If you are leading or participating in an agile development process and have selected an agile model like the scrum methodology, you have a fundamental process to help align product owners with customer needs and teams on delivering results. You have the team’s responsibilities outlined, a meeting structure defined and scheduled, and an agile collaboration tool to manage the backlog.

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Jenkins tutorial: Get started with Jenkins continuous delivery

Jenkins is one of the earliest and still one of the most-used continuous integration and continuous delivery (CICD) servers. It has lots of competition these days, but still has a robust community and a wide range of plugins (1,400 when I last checked). Even if you wind up using a different automation server, it is worth understanding how to use Jenkins: The underlying concepts of CICD don’t change much from one implementation to another, even though the vendors do tend to make up their own terminology.

In this article I’ll draw on the official Jenkins tutorials, in particular the one that shows you how to use the new-ish Blue Ocean GUI, but add my own explanations and illustrations for steps and code that may be obscure. My goal is to get you to the point where you can create build, test, and delivery pipelines for your own projects.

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Why old-school PostgreSQL is so hip again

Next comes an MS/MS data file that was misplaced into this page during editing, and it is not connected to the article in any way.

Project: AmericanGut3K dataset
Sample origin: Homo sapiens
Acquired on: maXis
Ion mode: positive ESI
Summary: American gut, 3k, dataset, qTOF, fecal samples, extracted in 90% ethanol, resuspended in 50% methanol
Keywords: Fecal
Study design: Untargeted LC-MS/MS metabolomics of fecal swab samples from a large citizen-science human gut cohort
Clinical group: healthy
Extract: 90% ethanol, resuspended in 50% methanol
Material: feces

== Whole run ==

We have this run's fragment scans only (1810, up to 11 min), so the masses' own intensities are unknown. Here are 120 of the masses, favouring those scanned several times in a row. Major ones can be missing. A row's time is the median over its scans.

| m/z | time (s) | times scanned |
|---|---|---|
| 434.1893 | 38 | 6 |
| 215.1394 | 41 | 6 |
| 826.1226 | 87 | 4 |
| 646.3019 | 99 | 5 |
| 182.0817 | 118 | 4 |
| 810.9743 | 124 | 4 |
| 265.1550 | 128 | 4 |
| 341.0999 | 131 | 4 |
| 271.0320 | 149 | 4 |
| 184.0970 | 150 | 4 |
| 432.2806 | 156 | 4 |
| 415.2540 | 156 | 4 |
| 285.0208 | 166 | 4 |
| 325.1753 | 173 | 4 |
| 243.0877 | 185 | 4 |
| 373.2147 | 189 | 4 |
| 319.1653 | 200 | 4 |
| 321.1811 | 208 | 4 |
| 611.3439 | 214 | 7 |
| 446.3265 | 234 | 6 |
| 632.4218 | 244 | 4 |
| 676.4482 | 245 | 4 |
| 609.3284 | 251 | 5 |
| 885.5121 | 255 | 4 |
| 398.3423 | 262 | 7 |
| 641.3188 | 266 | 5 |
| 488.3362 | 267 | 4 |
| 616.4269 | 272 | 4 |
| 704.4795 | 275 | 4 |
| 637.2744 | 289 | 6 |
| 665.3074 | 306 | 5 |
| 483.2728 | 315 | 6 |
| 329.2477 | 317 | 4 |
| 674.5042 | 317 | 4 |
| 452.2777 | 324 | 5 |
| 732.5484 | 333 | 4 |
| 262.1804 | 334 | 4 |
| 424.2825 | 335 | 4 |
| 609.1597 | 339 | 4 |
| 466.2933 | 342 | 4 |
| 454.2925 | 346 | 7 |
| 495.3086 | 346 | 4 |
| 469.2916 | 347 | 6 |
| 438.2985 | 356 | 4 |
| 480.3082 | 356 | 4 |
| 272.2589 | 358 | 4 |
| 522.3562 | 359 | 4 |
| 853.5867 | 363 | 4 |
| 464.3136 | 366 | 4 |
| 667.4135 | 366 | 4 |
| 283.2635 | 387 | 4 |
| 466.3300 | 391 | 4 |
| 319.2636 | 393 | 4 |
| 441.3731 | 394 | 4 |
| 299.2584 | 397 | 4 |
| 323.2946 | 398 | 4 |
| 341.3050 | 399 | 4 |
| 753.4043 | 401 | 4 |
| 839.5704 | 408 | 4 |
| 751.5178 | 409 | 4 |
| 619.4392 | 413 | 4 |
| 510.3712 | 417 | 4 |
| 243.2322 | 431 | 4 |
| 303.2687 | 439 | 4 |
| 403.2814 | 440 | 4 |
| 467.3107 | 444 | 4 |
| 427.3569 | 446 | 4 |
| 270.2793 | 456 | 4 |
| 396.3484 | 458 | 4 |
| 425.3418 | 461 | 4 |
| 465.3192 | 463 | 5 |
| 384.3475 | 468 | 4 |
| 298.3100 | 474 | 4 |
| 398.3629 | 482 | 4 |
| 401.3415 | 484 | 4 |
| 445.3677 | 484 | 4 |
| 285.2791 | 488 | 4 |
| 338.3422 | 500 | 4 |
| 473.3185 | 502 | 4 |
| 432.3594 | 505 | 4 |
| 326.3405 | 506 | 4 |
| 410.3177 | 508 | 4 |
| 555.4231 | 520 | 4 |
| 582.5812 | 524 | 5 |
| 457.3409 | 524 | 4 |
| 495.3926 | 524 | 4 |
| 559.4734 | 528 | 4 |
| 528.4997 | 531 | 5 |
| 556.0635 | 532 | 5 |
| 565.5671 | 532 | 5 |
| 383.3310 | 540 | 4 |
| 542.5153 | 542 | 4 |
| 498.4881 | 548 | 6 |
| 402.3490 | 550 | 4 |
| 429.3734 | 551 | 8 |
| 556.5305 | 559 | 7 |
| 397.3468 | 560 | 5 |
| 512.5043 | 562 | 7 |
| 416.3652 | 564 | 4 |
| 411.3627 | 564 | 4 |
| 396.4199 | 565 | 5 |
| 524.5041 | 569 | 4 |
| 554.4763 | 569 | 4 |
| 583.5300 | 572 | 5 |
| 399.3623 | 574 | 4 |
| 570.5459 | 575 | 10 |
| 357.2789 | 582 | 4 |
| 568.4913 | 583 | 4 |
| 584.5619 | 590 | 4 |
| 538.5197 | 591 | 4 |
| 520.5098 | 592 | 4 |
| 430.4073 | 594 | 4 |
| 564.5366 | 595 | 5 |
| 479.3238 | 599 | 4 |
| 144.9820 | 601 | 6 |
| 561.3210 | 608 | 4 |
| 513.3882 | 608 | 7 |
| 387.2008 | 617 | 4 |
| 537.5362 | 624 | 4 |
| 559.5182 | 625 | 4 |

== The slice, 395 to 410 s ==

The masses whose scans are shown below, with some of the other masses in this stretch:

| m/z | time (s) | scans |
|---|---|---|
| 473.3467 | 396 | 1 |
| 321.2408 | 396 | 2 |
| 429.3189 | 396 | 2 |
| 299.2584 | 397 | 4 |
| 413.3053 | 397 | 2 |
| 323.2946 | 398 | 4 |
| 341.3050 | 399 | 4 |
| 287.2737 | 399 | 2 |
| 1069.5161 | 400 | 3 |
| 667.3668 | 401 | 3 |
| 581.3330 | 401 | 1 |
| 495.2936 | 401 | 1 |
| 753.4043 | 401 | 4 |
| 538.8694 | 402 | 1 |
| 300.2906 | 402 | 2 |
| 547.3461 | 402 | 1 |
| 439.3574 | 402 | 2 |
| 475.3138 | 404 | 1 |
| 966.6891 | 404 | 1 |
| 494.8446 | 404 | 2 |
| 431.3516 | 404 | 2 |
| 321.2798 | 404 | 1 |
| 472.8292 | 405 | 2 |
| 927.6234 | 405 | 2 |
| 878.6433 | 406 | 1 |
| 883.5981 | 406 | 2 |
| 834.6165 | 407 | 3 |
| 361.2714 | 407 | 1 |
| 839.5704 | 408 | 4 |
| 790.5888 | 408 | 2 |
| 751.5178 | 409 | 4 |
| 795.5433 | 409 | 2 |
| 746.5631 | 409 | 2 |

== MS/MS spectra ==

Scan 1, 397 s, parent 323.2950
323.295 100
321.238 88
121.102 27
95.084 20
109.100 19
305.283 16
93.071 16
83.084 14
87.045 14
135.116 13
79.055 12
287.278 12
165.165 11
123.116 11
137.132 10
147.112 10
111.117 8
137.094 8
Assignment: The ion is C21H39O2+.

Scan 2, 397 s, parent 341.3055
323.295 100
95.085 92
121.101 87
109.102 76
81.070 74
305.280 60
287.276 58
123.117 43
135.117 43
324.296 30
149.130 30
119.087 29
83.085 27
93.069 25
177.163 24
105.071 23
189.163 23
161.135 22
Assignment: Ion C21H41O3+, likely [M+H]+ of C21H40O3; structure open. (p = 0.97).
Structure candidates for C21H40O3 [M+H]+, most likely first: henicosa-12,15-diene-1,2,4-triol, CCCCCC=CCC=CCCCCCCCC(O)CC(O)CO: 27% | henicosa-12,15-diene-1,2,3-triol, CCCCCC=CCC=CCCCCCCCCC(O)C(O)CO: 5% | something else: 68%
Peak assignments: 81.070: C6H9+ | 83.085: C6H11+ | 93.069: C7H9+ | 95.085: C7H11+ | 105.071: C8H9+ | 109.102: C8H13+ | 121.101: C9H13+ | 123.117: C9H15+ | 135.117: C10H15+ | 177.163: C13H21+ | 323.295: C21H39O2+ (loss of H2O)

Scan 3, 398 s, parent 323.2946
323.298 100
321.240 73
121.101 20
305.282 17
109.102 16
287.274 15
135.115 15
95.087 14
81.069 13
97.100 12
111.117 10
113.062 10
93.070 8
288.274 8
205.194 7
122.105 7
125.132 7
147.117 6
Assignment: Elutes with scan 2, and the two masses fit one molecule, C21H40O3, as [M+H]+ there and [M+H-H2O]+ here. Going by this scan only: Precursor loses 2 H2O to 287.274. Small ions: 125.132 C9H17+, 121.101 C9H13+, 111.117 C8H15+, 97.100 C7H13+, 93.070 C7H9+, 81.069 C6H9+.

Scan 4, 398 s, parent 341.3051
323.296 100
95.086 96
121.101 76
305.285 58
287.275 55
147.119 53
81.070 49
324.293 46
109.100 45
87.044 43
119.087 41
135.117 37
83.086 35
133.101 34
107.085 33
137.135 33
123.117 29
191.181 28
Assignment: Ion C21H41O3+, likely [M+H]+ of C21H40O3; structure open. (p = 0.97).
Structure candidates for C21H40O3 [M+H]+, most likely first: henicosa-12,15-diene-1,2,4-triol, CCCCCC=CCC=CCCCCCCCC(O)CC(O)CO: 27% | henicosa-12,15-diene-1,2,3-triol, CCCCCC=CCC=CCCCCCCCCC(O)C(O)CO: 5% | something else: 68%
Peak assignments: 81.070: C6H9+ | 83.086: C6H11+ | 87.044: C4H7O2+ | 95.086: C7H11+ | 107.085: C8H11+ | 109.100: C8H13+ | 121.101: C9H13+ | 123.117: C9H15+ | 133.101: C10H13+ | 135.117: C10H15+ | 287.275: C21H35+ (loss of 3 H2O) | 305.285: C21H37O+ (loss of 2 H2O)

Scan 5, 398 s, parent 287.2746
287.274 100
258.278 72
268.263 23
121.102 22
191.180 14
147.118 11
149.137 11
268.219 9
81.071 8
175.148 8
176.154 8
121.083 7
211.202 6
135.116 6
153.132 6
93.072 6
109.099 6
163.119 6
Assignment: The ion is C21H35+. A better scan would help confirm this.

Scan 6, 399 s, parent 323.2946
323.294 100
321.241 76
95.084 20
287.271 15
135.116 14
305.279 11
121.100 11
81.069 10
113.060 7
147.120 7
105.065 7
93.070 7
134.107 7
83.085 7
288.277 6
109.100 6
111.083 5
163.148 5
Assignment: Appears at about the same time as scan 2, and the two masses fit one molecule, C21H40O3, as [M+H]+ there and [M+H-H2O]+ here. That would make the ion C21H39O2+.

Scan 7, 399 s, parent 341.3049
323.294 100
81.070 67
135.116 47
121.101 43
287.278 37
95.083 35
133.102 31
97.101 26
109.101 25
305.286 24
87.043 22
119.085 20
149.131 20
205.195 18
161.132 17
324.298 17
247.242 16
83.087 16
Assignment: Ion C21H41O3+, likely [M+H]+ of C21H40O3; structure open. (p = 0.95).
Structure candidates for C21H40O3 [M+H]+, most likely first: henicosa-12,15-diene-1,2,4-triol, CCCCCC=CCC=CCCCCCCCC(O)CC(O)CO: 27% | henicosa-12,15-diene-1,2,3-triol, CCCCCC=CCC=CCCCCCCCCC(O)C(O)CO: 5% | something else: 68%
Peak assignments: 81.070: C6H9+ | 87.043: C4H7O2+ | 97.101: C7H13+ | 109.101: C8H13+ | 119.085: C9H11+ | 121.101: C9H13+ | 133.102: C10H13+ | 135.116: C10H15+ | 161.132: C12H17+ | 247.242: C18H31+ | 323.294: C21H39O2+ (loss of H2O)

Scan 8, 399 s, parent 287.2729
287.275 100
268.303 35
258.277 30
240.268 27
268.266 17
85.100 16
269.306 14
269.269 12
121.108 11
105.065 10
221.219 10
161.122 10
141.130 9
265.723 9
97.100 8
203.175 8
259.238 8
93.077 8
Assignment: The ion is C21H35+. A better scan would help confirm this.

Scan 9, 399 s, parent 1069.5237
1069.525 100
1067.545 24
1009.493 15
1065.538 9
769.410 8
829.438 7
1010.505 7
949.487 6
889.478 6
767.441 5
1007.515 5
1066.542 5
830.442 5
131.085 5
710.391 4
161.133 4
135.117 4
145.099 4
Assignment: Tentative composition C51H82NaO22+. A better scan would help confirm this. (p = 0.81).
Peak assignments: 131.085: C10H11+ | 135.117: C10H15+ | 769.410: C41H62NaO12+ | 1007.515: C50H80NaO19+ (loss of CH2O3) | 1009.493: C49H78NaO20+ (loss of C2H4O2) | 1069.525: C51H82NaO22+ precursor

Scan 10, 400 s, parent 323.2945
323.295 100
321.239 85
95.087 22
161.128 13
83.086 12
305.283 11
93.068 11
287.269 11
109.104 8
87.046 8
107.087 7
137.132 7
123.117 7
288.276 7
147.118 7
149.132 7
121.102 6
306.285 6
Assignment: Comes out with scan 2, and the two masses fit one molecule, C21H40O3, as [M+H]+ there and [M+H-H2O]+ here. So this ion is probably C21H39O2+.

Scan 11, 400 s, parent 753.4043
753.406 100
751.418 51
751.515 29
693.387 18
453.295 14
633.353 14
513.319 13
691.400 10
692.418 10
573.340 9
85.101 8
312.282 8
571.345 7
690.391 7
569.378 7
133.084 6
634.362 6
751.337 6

PostgreSQL (aka Postgres) is old as dirt, yet over the past five years it has panned out as pure gold. MongoDB got the billion-dollar IPO and AWS launched the mind-bendingly cool Aurora Serverless, but it’s PostgreSQL that keeps having its moment—again and again and again.

Now the world’s fourth most popular database, according to DB-Engines’ multicomponent ranking, PostgreSQL has a ways to go before it surpasses Oracle, MySQL, and Microsoft SQL Server. Yet at its current pace, there’s every reason to expect it could get there.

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Programming with Java APIs, Part 2: API definitions

The first half of this article introduced the big picture of programming with Java APIs–such as how Java APIs fit into application development, cloud and microservices architectures, and the role of API specs like OpenAPI. You were introduced to OpenAPI and we developed a simple example application built from an API definition.